« Two Kinds of Christians | Main | A Broader View of Faith »


Feed You can follow this conversation by subscribing to the comment feed for this post.

Where can I sign up for my special prize? :) Actually, the prizes should go to those who wrote so many of the comments--Geoff J, ECS, Seraphine, et al.

Dave: It's not an epistemological trump card, it's just a way of saying "I'm right because God told me so" using fancier terminology.

True. Of course "I'm right because God told me so" is just what all the prophets have said throughout history.

My post was simply saying that personal revelation is ultimately how we a) learn who really is a prophet and who is a fake, and b) learn personally what God thinks of us and what God wants us to do in our lives.

Several people mistook that claim in my post and assumed incorrectly that I meant our personal revelation can be used as some sort of proof text to prove various propositions to others. It can't be used for that.

Thanks for the comment and clarification, Geoff. You might have made it somewhere in the hundreds of comments at NCT, but if you did I missed it.

Actually, that's one of the nice features of the shorter comment threads here at DMI: every comment counts. I'm sure there are other advantages.

Well I'd like to let you off the hook and all Dave but I'm pretty sure that's what the actual post said too... but I guess the title threw people off so at least you're not alone.

Hmmm... maybe you are more off the hook than I realized Dave. I just reread and the original post didn't explicitly make my point about the the focus being on our personal standing before God as much as I thought it did...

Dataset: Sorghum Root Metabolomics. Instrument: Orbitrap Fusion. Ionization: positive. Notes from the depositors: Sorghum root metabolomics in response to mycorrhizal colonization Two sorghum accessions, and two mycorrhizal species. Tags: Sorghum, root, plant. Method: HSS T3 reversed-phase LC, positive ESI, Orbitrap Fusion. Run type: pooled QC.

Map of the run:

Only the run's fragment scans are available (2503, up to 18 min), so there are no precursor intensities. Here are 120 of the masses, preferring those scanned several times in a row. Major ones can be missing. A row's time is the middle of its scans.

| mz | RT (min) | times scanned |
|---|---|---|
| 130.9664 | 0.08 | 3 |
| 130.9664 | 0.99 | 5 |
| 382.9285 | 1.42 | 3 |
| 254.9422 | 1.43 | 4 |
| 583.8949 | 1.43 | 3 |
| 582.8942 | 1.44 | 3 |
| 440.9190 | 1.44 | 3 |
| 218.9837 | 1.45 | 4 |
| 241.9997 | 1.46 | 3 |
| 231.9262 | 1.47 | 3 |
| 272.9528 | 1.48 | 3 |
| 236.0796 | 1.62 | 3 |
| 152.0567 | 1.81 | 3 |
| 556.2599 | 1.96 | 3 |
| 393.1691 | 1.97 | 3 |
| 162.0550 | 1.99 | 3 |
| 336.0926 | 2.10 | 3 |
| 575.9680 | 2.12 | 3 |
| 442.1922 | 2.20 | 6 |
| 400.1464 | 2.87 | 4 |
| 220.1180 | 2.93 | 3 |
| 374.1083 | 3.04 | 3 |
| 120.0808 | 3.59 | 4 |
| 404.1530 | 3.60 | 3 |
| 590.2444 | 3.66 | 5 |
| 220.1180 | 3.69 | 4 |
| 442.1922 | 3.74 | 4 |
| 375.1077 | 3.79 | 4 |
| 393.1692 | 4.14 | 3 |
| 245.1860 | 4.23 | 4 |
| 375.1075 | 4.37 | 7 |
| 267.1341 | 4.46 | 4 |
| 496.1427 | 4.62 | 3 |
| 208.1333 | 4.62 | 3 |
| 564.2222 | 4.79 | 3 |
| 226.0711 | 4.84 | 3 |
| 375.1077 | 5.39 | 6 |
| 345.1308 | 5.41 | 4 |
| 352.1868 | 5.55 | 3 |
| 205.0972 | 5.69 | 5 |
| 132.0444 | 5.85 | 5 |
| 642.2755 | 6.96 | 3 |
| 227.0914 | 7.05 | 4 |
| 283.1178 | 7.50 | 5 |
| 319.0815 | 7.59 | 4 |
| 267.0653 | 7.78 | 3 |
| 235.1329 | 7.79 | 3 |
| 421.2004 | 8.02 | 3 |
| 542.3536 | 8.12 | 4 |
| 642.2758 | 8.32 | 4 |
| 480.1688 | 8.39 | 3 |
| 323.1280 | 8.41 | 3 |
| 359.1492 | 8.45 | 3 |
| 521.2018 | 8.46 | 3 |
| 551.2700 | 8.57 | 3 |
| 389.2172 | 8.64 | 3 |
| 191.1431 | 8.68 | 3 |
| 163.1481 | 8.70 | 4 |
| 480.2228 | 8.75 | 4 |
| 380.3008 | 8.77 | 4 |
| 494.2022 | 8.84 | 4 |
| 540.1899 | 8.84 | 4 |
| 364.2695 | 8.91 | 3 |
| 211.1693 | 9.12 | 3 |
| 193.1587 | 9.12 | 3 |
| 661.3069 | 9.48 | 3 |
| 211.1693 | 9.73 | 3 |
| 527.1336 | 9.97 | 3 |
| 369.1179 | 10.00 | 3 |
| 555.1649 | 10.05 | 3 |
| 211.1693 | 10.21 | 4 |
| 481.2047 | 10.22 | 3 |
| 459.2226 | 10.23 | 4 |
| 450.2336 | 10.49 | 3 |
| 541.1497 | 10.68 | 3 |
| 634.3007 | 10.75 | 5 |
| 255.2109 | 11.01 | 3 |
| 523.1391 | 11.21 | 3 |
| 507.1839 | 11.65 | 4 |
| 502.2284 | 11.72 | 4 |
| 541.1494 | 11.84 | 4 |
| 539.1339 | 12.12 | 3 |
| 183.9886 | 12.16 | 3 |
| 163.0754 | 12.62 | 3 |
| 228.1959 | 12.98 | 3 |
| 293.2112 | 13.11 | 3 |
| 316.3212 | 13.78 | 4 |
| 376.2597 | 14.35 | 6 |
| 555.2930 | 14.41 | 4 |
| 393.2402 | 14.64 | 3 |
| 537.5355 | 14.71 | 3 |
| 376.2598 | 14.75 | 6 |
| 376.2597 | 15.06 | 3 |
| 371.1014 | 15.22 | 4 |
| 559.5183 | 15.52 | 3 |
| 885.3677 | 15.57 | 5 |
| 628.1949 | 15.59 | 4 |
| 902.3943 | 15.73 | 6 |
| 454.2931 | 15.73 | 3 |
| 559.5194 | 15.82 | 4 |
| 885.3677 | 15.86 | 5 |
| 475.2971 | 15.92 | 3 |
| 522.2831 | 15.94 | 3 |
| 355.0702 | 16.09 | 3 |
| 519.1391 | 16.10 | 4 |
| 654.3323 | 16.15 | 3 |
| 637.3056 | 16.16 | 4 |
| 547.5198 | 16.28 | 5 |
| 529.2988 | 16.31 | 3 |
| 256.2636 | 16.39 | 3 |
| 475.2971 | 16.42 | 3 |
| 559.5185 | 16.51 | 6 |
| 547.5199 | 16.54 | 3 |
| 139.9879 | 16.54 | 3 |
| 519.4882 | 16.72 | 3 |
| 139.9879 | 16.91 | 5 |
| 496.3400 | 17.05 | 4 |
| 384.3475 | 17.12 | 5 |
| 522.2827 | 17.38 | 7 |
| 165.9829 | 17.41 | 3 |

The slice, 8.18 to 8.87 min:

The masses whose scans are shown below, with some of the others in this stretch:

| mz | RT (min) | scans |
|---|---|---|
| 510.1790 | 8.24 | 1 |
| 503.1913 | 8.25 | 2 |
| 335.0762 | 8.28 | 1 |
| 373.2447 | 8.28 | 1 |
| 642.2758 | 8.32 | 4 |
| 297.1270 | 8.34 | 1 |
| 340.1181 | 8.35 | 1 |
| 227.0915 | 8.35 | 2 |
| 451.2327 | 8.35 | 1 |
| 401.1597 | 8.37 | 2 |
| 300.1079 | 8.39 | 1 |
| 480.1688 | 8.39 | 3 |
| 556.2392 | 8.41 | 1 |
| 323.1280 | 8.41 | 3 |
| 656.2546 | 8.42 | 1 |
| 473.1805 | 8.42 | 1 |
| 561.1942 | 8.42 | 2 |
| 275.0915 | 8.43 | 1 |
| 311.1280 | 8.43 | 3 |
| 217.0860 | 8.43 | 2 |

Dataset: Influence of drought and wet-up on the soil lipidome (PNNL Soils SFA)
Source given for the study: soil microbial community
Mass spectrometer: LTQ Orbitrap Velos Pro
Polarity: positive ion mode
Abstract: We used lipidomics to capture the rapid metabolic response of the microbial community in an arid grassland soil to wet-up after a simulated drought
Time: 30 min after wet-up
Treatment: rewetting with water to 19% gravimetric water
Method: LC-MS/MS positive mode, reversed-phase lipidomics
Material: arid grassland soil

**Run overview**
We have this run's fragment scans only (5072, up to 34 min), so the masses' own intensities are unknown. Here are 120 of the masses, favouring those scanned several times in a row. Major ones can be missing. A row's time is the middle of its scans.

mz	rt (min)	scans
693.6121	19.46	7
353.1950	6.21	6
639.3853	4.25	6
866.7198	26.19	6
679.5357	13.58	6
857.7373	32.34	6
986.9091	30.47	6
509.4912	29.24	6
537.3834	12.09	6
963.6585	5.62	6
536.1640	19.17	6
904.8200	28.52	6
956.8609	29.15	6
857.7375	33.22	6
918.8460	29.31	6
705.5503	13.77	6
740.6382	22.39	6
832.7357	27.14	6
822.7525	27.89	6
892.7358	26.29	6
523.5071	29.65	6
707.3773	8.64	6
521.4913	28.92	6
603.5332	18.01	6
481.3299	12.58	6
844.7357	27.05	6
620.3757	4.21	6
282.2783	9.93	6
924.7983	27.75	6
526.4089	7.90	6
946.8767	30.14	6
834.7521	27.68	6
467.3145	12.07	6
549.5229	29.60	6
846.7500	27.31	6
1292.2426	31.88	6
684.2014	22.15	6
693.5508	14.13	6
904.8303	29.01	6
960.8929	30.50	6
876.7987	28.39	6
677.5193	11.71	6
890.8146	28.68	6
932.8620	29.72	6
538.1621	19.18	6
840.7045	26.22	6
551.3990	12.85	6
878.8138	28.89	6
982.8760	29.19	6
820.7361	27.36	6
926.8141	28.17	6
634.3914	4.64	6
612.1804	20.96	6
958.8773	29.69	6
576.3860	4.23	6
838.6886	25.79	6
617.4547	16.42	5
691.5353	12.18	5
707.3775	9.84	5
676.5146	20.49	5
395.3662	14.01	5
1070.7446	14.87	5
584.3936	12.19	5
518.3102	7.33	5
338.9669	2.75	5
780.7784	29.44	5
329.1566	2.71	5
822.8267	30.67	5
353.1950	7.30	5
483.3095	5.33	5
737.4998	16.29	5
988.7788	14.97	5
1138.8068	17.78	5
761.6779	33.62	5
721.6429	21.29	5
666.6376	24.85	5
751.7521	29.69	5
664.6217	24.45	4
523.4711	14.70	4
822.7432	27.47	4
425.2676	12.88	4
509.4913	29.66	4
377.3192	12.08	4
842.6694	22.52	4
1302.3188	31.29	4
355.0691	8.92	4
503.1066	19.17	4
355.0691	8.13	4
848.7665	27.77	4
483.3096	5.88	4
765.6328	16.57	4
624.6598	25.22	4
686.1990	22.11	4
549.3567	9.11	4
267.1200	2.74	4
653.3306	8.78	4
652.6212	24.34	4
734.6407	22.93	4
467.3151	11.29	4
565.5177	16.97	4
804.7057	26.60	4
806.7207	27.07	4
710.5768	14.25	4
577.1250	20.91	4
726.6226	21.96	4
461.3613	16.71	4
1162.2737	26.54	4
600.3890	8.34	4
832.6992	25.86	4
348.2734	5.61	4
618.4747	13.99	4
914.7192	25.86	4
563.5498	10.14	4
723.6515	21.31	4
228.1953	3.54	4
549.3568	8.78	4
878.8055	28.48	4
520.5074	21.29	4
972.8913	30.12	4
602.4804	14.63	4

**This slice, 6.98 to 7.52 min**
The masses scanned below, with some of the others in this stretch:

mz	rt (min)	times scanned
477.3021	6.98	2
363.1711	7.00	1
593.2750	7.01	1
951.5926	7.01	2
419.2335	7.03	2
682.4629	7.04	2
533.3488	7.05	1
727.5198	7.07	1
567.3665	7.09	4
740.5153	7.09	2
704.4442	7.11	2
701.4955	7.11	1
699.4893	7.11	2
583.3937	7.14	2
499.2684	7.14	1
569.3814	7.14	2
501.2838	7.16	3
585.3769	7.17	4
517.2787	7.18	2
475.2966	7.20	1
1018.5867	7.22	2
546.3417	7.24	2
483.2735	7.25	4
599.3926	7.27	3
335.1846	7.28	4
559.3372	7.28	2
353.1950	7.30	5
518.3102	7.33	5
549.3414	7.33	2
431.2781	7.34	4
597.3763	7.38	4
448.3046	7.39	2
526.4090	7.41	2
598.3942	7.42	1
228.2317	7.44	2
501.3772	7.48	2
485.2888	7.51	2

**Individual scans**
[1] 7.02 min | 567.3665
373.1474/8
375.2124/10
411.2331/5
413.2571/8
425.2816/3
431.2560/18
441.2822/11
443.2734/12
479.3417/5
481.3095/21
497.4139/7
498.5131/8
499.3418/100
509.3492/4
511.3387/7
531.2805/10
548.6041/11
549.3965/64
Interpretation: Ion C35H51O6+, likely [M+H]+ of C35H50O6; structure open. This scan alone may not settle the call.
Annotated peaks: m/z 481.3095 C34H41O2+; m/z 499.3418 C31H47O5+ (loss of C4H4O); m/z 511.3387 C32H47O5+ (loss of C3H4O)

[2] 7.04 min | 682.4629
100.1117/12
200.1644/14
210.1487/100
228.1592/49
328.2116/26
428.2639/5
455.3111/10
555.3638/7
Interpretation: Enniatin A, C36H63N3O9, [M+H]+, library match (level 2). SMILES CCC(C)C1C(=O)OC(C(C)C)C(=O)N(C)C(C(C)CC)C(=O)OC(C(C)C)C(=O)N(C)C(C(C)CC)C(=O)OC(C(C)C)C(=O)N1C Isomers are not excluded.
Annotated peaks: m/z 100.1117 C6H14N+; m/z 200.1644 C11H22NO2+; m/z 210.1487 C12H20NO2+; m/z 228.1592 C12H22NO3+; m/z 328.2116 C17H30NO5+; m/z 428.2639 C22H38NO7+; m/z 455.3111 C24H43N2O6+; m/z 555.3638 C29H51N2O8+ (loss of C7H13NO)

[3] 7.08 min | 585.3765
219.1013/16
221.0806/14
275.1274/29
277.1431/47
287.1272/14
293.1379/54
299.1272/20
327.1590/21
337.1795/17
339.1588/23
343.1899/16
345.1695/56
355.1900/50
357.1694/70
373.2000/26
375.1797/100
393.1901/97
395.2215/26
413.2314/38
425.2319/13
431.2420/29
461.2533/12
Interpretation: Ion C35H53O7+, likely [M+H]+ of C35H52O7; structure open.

I've long enjoyed this quote from Nibley --

Nothing is easier than to identify one's own favorite political, economic, historical, and moral convictions with the gospel. That gives one a neat, convenient, but altogether too easy advantage over one's fellows. If my ideas are the true ones--and I certainly will not entertain them if I suspect for a moment that they are false!--then, all truth being one, they are also the gospel, and to oppose them is to play the role of Satan.

This is simply insisting that our way is God's way and therefore, the only way. It is the height of impertinence.

Nibley, "Beyond Politics", _BYU Studies_ 1974

So Jim Cobabe, what exactly do you think that quote has to do with this post?


You failed to mention that the first post on Women as Possessions over at ZD was actually largely a continuation of the previous thead on modesty which garnered 283 comments. So, really, the whole thing was closer to 1000 comments. Ugh.

More on this idea from Elder Oaks:

“Each of us is influenced strongly by our own desires and preferences. We may even mistake these influences as the ratification or prompting of the Holy Ghost. It is therefore significant when we feel prompted to do something contrary to our personal preference. That is good evidence of authenticity. Conversely, a feeling that seems to confirm a person in some action he or she strongly desires should be received with caution and subjected to more than one test of validity. In that circumstance a person could well ask himself, ‘Am I humbly submitting myself to the will of my Heavenly Father and asking for his guidance, or am I proudly submitting my will to my Heavenly Father and asking for his approval?’ Humility is more likely to receive inspiration; pride is more likely to be deceived and fall.” Elder Dallin H. Oaks of the Quorum of the Twelve Apostles, “I Have a Question,” Ensign, June 1983, 27.